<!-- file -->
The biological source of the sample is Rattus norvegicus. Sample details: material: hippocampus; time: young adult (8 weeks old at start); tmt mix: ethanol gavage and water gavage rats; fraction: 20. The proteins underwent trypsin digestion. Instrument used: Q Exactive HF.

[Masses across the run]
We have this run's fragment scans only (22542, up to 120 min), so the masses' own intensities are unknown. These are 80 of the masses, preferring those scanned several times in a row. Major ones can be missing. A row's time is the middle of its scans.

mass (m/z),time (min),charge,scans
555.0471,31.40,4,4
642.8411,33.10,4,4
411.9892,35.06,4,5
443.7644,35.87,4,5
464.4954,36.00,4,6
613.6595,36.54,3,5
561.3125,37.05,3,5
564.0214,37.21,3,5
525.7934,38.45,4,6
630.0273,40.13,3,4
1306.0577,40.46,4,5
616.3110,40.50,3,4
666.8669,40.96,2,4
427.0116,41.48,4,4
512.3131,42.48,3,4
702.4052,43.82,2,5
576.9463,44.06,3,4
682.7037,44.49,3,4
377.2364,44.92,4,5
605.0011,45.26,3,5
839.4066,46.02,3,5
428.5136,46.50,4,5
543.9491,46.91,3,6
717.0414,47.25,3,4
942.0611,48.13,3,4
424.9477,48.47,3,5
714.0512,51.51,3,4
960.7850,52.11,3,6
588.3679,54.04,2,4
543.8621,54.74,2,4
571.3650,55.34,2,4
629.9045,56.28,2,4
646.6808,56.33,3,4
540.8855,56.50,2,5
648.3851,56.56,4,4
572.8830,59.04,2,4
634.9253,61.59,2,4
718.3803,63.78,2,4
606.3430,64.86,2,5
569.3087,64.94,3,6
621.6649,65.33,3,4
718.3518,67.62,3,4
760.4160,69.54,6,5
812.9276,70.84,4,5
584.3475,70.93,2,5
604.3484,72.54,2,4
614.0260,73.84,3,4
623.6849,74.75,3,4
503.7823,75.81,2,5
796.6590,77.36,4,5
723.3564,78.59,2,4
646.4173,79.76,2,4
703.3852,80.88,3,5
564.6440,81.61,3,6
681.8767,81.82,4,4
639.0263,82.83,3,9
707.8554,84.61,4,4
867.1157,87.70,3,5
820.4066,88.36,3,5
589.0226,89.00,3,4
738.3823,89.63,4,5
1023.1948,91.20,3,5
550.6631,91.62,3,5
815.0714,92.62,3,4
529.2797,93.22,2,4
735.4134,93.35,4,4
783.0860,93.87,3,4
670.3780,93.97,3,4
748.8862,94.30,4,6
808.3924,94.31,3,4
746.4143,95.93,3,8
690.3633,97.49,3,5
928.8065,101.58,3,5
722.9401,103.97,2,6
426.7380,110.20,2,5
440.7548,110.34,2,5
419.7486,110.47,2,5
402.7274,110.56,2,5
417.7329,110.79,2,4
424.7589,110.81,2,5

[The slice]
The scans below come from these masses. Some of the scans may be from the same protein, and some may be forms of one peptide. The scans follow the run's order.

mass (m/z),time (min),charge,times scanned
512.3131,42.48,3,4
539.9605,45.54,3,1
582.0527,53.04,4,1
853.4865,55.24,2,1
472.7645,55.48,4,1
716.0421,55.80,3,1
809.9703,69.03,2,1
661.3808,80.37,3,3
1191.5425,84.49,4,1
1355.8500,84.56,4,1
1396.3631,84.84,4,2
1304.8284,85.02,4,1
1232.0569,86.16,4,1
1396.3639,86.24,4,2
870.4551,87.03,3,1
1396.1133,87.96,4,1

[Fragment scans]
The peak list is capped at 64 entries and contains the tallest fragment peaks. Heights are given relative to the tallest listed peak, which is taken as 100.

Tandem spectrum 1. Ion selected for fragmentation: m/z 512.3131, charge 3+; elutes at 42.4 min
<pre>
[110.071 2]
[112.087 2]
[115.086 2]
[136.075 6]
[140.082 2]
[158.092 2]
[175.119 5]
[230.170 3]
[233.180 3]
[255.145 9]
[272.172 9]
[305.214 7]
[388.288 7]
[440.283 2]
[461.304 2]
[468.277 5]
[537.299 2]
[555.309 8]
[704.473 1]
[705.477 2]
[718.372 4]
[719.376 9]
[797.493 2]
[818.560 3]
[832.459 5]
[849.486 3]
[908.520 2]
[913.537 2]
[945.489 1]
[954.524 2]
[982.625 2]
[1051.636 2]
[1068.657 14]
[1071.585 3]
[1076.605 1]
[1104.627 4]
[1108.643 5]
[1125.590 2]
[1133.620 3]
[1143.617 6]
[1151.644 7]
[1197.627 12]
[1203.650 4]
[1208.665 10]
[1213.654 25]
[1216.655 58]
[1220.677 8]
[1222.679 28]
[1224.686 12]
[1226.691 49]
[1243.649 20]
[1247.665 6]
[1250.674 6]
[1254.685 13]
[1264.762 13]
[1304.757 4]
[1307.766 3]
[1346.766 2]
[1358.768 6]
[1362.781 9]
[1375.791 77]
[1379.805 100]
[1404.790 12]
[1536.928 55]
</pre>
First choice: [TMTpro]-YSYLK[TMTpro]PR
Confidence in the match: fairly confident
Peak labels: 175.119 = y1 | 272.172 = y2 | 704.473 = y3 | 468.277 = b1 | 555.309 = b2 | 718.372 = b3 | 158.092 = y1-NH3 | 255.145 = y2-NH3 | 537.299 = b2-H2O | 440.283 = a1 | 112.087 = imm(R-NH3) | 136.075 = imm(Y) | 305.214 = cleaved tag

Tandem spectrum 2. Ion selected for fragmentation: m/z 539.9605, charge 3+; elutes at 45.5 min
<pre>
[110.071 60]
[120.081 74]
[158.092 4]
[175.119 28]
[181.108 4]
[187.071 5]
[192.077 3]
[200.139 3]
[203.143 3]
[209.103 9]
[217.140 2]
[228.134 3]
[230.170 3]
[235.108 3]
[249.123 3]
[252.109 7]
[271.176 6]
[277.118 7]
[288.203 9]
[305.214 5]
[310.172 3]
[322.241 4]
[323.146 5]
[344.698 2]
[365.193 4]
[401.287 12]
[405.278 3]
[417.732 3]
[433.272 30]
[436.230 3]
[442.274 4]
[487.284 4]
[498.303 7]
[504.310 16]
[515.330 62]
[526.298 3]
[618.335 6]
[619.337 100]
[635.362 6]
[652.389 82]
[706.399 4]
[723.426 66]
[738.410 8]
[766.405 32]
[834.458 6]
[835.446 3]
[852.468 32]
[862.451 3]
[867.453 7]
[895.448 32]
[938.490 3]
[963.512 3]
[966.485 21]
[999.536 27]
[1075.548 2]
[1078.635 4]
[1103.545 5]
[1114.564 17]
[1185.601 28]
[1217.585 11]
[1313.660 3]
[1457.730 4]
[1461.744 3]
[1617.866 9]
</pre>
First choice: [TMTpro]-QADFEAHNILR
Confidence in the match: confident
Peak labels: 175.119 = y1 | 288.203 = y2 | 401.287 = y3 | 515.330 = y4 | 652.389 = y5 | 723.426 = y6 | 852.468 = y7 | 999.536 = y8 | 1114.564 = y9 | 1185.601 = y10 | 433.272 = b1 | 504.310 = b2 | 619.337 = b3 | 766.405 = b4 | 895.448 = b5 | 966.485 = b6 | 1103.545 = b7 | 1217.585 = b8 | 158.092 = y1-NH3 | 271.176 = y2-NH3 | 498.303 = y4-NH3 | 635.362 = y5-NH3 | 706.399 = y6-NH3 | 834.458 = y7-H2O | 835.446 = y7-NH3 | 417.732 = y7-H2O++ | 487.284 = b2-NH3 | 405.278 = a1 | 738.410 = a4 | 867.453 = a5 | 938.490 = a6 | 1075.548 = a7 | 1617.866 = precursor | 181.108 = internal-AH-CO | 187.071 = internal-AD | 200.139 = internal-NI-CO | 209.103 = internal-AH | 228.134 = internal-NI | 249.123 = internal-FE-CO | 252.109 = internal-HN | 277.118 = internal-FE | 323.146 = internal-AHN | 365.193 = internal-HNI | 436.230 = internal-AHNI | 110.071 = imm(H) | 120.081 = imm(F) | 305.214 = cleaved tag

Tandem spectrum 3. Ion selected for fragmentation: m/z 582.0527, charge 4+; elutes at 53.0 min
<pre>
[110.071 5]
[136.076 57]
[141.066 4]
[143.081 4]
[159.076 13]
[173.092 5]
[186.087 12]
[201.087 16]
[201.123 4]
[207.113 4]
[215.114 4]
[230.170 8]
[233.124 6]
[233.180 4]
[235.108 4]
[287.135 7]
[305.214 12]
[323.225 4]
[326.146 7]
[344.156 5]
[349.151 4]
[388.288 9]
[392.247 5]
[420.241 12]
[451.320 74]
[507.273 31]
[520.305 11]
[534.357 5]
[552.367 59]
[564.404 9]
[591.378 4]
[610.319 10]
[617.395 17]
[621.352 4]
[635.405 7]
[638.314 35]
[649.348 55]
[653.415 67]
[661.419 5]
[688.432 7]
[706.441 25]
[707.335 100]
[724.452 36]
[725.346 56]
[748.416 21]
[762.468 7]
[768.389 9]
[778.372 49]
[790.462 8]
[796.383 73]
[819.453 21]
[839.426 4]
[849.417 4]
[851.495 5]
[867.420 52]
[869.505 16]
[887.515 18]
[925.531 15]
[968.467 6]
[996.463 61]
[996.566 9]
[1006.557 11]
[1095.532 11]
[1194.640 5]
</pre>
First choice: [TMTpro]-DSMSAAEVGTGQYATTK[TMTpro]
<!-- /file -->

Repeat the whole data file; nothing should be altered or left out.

The biological source of the sample is Rattus norvegicus. Sample details: material: hippocampus; time: young adult (8 weeks old at start); tmt mix: ethanol gavage and water gavage rats; fraction: 20. The proteins underwent trypsin digestion. Instrument used: Q Exactive HF.

[Masses across the run]
We have this run's fragment scans only (22542, up to 120 min), so the masses' own intensities are unknown. These are 80 of the masses, preferring those scanned several times in a row. Major ones can be missing. A row's time is the middle of its scans.

mass (m/z),time (min),charge,scans
555.0471,31.40,4,4
642.8411,33.10,4,4
411.9892,35.06,4,5
443.7644,35.87,4,5
464.4954,36.00,4,6
613.6595,36.54,3,5
561.3125,37.05,3,5
564.0214,37.21,3,5
525.7934,38.45,4,6
630.0273,40.13,3,4
1306.0577,40.46,4,5
616.3110,40.50,3,4
666.8669,40.96,2,4
427.0116,41.48,4,4
512.3131,42.48,3,4
702.4052,43.82,2,5
576.9463,44.06,3,4
682.7037,44.49,3,4
377.2364,44.92,4,5
605.0011,45.26,3,5
839.4066,46.02,3,5
428.5136,46.50,4,5
543.9491,46.91,3,6
717.0414,47.25,3,4
942.0611,48.13,3,4
424.9477,48.47,3,5
714.0512,51.51,3,4
960.7850,52.11,3,6
588.3679,54.04,2,4
543.8621,54.74,2,4
571.3650,55.34,2,4
629.9045,56.28,2,4
646.6808,56.33,3,4
540.8855,56.50,2,5
648.3851,56.56,4,4
572.8830,59.04,2,4
634.9253,61.59,2,4
718.3803,63.78,2,4
606.3430,64.86,2,5
569.3087,64.94,3,6
621.6649,65.33,3,4
718.3518,67.62,3,4
760.4160,69.54,6,5
812.9276,70.84,4,5
584.3475,70.93,2,5
604.3484,72.54,2,4
614.0260,73.84,3,4
623.6849,74.75,3,4
503.7823,75.81,2,5
796.6590,77.36,4,5
723.3564,78.59,2,4
646.4173,79.76,2,4
703.3852,80.88,3,5
564.6440,81.61,3,6
681.8767,81.82,4,4
639.0263,82.83,3,9
707.8554,84.61,4,4
867.1157,87.70,3,5
820.4066,88.36,3,5
589.0226,89.00,3,4
738.3823,89.63,4,5
1023.1948,91.20,3,5
550.6631,91.62,3,5
815.0714,92.62,3,4
529.2797,93.22,2,4
735.4134,93.35,4,4
783.0860,93.87,3,4
670.3780,93.97,3,4
748.8862,94.30,4,6
808.3924,94.31,3,4
746.4143,95.93,3,8
690.3633,97.49,3,5
928.8065,101.58,3,5
722.9401,103.97,2,6
426.7380,110.20,2,5
440.7548,110.34,2,5
419.7486,110.47,2,5
402.7274,110.56,2,5
417.7329,110.79,2,4
424.7589,110.81,2,5

[The slice]
The scans below come from these masses. Some of the scans may be from the same protein, and some may be forms of one peptide. The scans follow the run's order.

mass (m/z),time (min),charge,times scanned
512.3131,42.48,3,4
539.9605,45.54,3,1
582.0527,53.04,4,1
853.4865,55.24,2,1
472.7645,55.48,4,1
716.0421,55.80,3,1
809.9703,69.03,2,1
661.3808,80.37,3,3
1191.5425,84.49,4,1
1355.8500,84.56,4,1
1396.3631,84.84,4,2
1304.8284,85.02,4,1
1232.0569,86.16,4,1
1396.3639,86.24,4,2
870.4551,87.03,3,1
1396.1133,87.96,4,1

[Fragment scans]
The peak list is capped at 64 entries and contains the tallest fragment peaks. Heights are given relative to the tallest listed peak, which is taken as 100.

Tandem spectrum 1. Ion selected for fragmentation: m/z 512.3131, charge 3+; elutes at 42.4 min
<pre>
[110.071 2]
[112.087 2]
[115.086 2]
[136.075 6]
[140.082 2]
[158.092 2]
[175.119 5]
[230.170 3]
[233.180 3]
[255.145 9]
[272.172 9]
[305.214 7]
[388.288 7]
[440.283 2]
[461.304 2]
[468.277 5]
[537.299 2]
[555.309 8]
[704.473 1]
[705.477 2]
[718.372 4]
[719.376 9]
[797.493 2]
[818.560 3]
[832.459 5]
[849.486 3]
[908.520 2]
[913.537 2]
[945.489 1]
[954.524 2]
[982.625 2]
[1051.636 2]
[1068.657 14]
[1071.585 3]
[1076.605 1]
[1104.627 4]
[1108.643 5]
[1125.590 2]
[1133.620 3]
[1143.617 6]
[1151.644 7]
[1197.627 12]
[1203.650 4]
[1208.665 10]
[1213.654 25]
[1216.655 58]
[1220.677 8]
[1222.679 28]
[1224.686 12]
[1226.691 49]
[1243.649 20]
[1247.665 6]
[1250.674 6]
[1254.685 13]
[1264.762 13]
[1304.757 4]
[1307.766 3]
[1346.766 2]
[1358.768 6]
[1362.781 9]
[1375.791 77]
[1379.805 100]
[1404.790 12]
[1536.928 55]
</pre>
First choice: [TMTpro]-YSYLK[TMTpro]PR
Confidence in the match: fairly confident
Peak labels: 175.119 = y1 | 272.172 = y2 | 704.473 = y3 | 468.277 = b1 | 555.309 = b2 | 718.372 = b3 | 158.092 = y1-NH3 | 255.145 = y2-NH3 | 537.299 = b2-H2O | 440.283 = a1 | 112.087 = imm(R-NH3) | 136.075 = imm(Y) | 305.214 = cleaved tag

Tandem spectrum 2. Ion selected for fragmentation: m/z 539.9605, charge 3+; elutes at 45.5 min
<pre>
[110.071 60]
[120.081 74]
[158.092 4]
[175.119 28]
[181.108 4]
[187.071 5]
[192.077 3]
[200.139 3]
[203.143 3]
[209.103 9]
[217.140 2]
[228.134 3]
[230.170 3]
[235.108 3]
[249.123 3]
[252.109 7]
[271.176 6]
[277.118 7]
[288.203 9]
[305.214 5]
[310.172 3]
[322.241 4]
[323.146 5]
[344.698 2]
[365.193 4]
[401.287 12]
[405.278 3]
[417.732 3]
[433.272 30]
[436.230 3]
[442.274 4]
[487.284 4]
[498.303 7]
[504.310 16]
[515.330 62]
[526.298 3]
[618.335 6]
[619.337 100]
[635.362 6]
[652.389 82]
[706.399 4]
[723.426 66]
[738.410 8]
[766.405 32]
[834.458 6]
[835.446 3]
[852.468 32]
[862.451 3]
[867.453 7]
[895.448 32]
[938.490 3]
[963.512 3]
[966.485 21]
[999.536 27]
[1075.548 2]
[1078.635 4]
[1103.545 5]
[1114.564 17]
[1185.601 28]
[1217.585 11]
[1313.660 3]
[1457.730 4]
[1461.744 3]
[1617.866 9]
</pre>
First choice: [TMTpro]-QADFEAHNILR
Confidence in the match: confident
Peak labels: 175.119 = y1 | 288.203 = y2 | 401.287 = y3 | 515.330 = y4 | 652.389 = y5 | 723.426 = y6 | 852.468 = y7 | 999.536 = y8 | 1114.564 = y9 | 1185.601 = y10 | 433.272 = b1 | 504.310 = b2 | 619.337 = b3 | 766.405 = b4 | 895.448 = b5 | 966.485 = b6 | 1103.545 = b7 | 1217.585 = b8 | 158.092 = y1-NH3 | 271.176 = y2-NH3 | 498.303 = y4-NH3 | 635.362 = y5-NH3 | 706.399 = y6-NH3 | 834.458 = y7-H2O | 835.446 = y7-NH3 | 417.732 = y7-H2O++ | 487.284 = b2-NH3 | 405.278 = a1 | 738.410 = a4 | 867.453 = a5 | 938.490 = a6 | 1075.548 = a7 | 1617.866 = precursor | 181.108 = internal-AH-CO | 187.071 = internal-AD | 200.139 = internal-NI-CO | 209.103 = internal-AH | 228.134 = internal-NI | 249.123 = internal-FE-CO | 252.109 = internal-HN | 277.118 = internal-FE | 323.146 = internal-AHN | 365.193 = internal-HNI | 436.230 = internal-AHNI | 110.071 = imm(H) | 120.081 = imm(F) | 305.214 = cleaved tag

Tandem spectrum 3. Ion selected for fragmentation: m/z 582.0527, charge 4+; elutes at 53.0 min
<pre>
[110.071 5]
[136.076 57]
[141.066 4]
[143.081 4]
[159.076 13]
[173.092 5]
[186.087 12]
[201.087 16]
[201.123 4]
[207.113 4]
[215.114 4]
[230.170 8]
[233.124 6]
[233.180 4]
[235.108 4]
[287.135 7]
[305.214 12]
[323.225 4]
[326.146 7]
[344.156 5]
[349.151 4]
[388.288 9]
[392.247 5]
[420.241 12]
[451.320 74]
[507.273 31]
[520.305 11]
[534.357 5]
[552.367 59]
[564.404 9]
[591.378 4]
[610.319 10]
[617.395 17]
[621.352 4]
[635.405 7]
[638.314 35]
[649.348 55]
[653.415 67]
[661.419 5]
[688.432 7]
[706.441 25]
[707.335 100]
[724.452 36]
[725.346 56]
[748.416 21]
[762.468 7]
[768.389 9]
[778.372 49]
[790.462 8]
[796.383 73]
[819.453 21]
[839.426 4]
[849.417 4]
[851.495 5]
[867.420 52]
[869.505 16]
[887.515 18]
[925.531 15]
[968.467 6]
[996.463 61]
[996.566 9]
[1006.557 11]
[1095.532 11]
[1194.640 5]
</pre>
First choice: [TMTpro]-DSMSAAEVGTGQYATTK[TMTpro]